Digital media — including MP3 players, peer-to-peer networks and music websites — are changing how we discover, listen to and share music. Writer Eliot Van Buskirk joins Fresh Air to discuss the new, digital landscape of music, and the resulting changes in the music industry. Van Buskirk covers digital media for Wired.com on the blog, Listening Post. Formerly a senior editor for digital music and devices at CNET.com, he is the author of two books, Burning Down the House: Ripping, Recording, Remixing, and More! and iPod and iTunes QuickSteps. ALSO, in 2002, Dan Kennedy landed what he thought was a dream job in the freewheeling world of rock ‘n’ roll: Director of Creative Development at Atlantic Records. As it turned out, the post offered him a bizarre (and sometimes banal) look at a business that had long since gone corporate — and was in the throes of a financial struggle. “The sobering reality,” as Kennedy puts it on the book’s Web site, is that the record business had become “a nine-to-five world that’s equal parts Spinal Tap and The Office — and he’s just in time for mass layoffs, artists being cut from contracts, and sales hitting an all-time low.” Rock On: An Office Power Ballad is Kennedy’s ironic memoir of his time at Atlantic. He’s also the author of Loser Goes First: My Thirty-Something Years of Dumb Luck and Minor Humiliation and a regular contributor to McSweeney’s.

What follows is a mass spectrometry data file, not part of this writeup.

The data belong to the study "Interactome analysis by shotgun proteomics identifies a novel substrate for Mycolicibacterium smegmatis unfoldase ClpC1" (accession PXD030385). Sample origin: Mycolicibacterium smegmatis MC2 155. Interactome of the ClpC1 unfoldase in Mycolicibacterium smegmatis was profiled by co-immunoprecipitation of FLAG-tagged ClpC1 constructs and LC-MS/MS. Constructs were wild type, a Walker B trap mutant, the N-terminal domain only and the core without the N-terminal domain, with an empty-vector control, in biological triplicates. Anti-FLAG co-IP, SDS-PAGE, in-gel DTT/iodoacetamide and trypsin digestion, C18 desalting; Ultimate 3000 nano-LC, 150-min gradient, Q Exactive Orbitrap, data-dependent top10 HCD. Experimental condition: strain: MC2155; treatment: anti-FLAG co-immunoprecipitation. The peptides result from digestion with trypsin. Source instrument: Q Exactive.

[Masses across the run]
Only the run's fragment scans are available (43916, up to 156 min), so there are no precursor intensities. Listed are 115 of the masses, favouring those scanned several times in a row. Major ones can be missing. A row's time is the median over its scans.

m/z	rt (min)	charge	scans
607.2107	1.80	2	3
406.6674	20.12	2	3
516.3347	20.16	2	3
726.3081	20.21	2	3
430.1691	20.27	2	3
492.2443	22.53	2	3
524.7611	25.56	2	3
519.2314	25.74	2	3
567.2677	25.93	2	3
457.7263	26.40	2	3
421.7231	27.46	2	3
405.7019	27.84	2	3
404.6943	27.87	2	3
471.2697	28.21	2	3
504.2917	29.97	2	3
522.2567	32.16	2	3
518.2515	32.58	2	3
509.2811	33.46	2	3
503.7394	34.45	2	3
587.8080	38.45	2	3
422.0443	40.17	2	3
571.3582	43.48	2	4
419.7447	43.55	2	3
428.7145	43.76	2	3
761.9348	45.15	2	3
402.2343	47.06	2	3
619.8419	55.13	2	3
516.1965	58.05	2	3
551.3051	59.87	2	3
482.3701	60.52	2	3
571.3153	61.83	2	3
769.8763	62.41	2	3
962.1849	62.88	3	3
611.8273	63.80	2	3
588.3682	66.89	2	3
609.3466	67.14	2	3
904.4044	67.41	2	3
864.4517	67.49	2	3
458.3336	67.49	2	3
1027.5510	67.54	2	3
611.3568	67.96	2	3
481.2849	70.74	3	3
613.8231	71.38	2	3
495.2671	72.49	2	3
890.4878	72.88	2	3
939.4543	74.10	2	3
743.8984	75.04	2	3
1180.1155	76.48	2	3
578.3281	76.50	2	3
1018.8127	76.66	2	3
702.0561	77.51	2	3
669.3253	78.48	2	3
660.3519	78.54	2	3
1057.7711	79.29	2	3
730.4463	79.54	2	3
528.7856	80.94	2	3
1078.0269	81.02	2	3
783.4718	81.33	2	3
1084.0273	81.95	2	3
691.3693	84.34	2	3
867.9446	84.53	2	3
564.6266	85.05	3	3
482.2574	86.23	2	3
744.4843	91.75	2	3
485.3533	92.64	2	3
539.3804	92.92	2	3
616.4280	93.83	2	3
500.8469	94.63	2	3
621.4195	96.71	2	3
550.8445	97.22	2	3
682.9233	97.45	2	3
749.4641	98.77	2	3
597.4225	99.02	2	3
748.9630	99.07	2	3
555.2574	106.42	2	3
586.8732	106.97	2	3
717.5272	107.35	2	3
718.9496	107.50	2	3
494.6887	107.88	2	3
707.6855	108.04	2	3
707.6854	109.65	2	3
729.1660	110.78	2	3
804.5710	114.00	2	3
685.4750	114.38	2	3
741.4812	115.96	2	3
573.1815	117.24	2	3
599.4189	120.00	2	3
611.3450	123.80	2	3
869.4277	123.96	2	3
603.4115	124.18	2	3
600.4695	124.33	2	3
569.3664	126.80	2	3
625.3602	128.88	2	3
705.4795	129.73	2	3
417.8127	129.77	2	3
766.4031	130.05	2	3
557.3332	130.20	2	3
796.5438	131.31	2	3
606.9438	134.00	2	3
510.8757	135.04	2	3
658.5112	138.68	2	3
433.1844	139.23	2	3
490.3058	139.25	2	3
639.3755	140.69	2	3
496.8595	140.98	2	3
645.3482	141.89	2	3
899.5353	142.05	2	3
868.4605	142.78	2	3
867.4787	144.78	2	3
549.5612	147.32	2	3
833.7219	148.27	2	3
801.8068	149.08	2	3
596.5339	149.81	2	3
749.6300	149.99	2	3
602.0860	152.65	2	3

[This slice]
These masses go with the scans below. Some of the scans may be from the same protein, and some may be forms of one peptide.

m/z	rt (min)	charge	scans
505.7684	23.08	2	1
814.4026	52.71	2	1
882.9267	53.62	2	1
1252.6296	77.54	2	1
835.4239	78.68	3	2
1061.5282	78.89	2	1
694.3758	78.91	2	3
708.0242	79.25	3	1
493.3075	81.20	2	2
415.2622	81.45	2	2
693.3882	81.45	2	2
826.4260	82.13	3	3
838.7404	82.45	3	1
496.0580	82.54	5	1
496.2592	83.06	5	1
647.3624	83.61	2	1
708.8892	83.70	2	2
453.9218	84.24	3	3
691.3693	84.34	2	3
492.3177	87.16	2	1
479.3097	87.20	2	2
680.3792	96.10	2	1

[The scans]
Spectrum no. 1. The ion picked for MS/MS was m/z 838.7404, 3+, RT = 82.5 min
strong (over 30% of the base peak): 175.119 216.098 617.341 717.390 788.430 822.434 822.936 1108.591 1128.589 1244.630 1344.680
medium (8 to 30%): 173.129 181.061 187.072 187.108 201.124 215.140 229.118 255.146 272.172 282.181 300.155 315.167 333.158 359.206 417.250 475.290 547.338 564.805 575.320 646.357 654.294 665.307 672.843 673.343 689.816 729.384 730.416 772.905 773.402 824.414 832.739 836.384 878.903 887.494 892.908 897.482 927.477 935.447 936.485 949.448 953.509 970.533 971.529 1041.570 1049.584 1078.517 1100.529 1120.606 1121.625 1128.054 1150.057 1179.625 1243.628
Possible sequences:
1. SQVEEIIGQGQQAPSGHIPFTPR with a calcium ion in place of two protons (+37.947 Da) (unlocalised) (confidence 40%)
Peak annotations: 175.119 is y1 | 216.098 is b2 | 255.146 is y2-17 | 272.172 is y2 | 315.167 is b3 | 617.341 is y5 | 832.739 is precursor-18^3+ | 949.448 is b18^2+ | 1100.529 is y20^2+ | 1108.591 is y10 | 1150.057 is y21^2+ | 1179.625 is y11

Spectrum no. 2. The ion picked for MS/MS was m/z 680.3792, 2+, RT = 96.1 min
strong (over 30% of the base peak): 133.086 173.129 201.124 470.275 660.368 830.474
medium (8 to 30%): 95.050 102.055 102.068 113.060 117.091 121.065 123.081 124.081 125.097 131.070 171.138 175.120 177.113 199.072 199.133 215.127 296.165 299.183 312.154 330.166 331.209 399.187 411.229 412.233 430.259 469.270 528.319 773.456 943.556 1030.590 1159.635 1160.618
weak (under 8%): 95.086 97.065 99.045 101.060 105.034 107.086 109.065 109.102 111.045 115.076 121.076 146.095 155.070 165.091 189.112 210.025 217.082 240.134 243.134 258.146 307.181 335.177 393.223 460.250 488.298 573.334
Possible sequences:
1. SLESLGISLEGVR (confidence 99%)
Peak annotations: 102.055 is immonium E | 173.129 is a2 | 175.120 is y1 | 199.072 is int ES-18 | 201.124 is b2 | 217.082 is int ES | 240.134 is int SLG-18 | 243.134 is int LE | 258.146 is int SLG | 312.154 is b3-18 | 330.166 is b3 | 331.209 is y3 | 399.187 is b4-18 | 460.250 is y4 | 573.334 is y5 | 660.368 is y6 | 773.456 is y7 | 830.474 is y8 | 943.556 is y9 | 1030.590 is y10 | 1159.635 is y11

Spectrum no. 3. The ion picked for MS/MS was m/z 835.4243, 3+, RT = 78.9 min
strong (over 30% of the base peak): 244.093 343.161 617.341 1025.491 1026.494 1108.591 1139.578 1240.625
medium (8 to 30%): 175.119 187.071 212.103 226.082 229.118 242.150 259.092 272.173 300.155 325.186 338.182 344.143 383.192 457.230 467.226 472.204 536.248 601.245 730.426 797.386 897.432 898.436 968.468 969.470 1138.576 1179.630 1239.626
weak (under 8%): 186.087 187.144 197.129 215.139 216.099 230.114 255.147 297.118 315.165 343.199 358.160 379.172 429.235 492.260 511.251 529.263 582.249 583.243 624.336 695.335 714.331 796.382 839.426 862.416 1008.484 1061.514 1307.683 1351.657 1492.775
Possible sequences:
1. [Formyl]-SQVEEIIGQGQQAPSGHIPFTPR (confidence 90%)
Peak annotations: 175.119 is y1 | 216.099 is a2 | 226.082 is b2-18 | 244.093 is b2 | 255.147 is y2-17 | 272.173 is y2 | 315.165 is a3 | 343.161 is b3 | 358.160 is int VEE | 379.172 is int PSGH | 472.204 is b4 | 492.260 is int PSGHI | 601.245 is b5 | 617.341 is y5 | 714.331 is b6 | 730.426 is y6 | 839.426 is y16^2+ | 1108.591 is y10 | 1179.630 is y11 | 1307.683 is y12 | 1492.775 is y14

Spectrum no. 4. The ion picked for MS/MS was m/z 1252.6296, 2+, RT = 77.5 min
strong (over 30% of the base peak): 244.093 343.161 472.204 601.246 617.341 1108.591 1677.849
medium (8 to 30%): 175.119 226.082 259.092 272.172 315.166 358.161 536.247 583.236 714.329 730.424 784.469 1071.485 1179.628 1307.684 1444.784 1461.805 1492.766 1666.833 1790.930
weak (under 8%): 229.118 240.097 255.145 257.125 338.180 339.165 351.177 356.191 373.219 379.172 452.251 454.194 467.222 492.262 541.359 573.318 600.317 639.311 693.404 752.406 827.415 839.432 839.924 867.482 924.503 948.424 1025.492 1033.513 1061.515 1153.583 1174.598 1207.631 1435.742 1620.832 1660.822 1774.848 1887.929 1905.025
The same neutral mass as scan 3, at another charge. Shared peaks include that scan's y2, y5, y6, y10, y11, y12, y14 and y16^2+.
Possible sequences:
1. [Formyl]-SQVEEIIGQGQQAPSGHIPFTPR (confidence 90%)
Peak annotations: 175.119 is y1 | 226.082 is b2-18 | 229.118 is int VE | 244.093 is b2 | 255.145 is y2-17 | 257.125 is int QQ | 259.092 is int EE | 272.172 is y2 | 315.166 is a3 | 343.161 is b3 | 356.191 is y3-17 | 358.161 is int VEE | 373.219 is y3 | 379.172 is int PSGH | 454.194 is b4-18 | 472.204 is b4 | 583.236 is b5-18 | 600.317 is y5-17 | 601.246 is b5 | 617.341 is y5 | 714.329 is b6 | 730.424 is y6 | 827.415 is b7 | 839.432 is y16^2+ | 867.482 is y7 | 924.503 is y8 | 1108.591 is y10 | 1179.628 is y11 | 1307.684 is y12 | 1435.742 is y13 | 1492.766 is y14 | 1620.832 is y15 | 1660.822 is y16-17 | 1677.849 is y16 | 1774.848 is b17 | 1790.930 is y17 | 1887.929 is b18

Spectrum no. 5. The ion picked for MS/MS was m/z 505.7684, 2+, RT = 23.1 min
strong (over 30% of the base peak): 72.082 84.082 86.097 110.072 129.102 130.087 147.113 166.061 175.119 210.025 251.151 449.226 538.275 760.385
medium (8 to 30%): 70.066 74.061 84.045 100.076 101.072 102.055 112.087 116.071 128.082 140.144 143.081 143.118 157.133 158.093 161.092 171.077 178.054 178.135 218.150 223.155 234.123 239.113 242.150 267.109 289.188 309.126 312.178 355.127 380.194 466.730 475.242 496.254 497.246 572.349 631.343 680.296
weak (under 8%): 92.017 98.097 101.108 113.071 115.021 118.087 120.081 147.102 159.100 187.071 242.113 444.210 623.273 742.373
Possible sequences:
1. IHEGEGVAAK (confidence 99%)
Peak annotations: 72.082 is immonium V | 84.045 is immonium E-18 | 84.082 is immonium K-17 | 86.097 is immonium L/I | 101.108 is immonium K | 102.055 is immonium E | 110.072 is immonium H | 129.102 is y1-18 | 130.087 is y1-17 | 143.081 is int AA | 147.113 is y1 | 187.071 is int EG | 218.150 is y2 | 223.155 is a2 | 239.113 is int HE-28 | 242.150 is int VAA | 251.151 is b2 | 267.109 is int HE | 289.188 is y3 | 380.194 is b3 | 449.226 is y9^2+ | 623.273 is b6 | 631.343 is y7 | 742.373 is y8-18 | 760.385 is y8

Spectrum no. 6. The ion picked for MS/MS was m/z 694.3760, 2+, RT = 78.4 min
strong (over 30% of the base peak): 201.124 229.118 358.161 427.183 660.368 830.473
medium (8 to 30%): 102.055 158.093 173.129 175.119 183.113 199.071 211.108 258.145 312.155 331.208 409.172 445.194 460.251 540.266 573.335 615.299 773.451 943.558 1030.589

THIS AMERICAN LIFE
351: Return to Childhood 2008
Seventh-grader Kayla Hernandez likes to reminisce about when she was a child, back in fifth grade. She visits her school, where her fifth grade class met, and looks at her old books, thinks about what happened there. She says she knows that decades from now, she won’t even remember most of what’s happening to her this year, in seventh grade, and that makes her sad. This and other stories of people who try to revisit their childhoods: what they find…and what they do not find.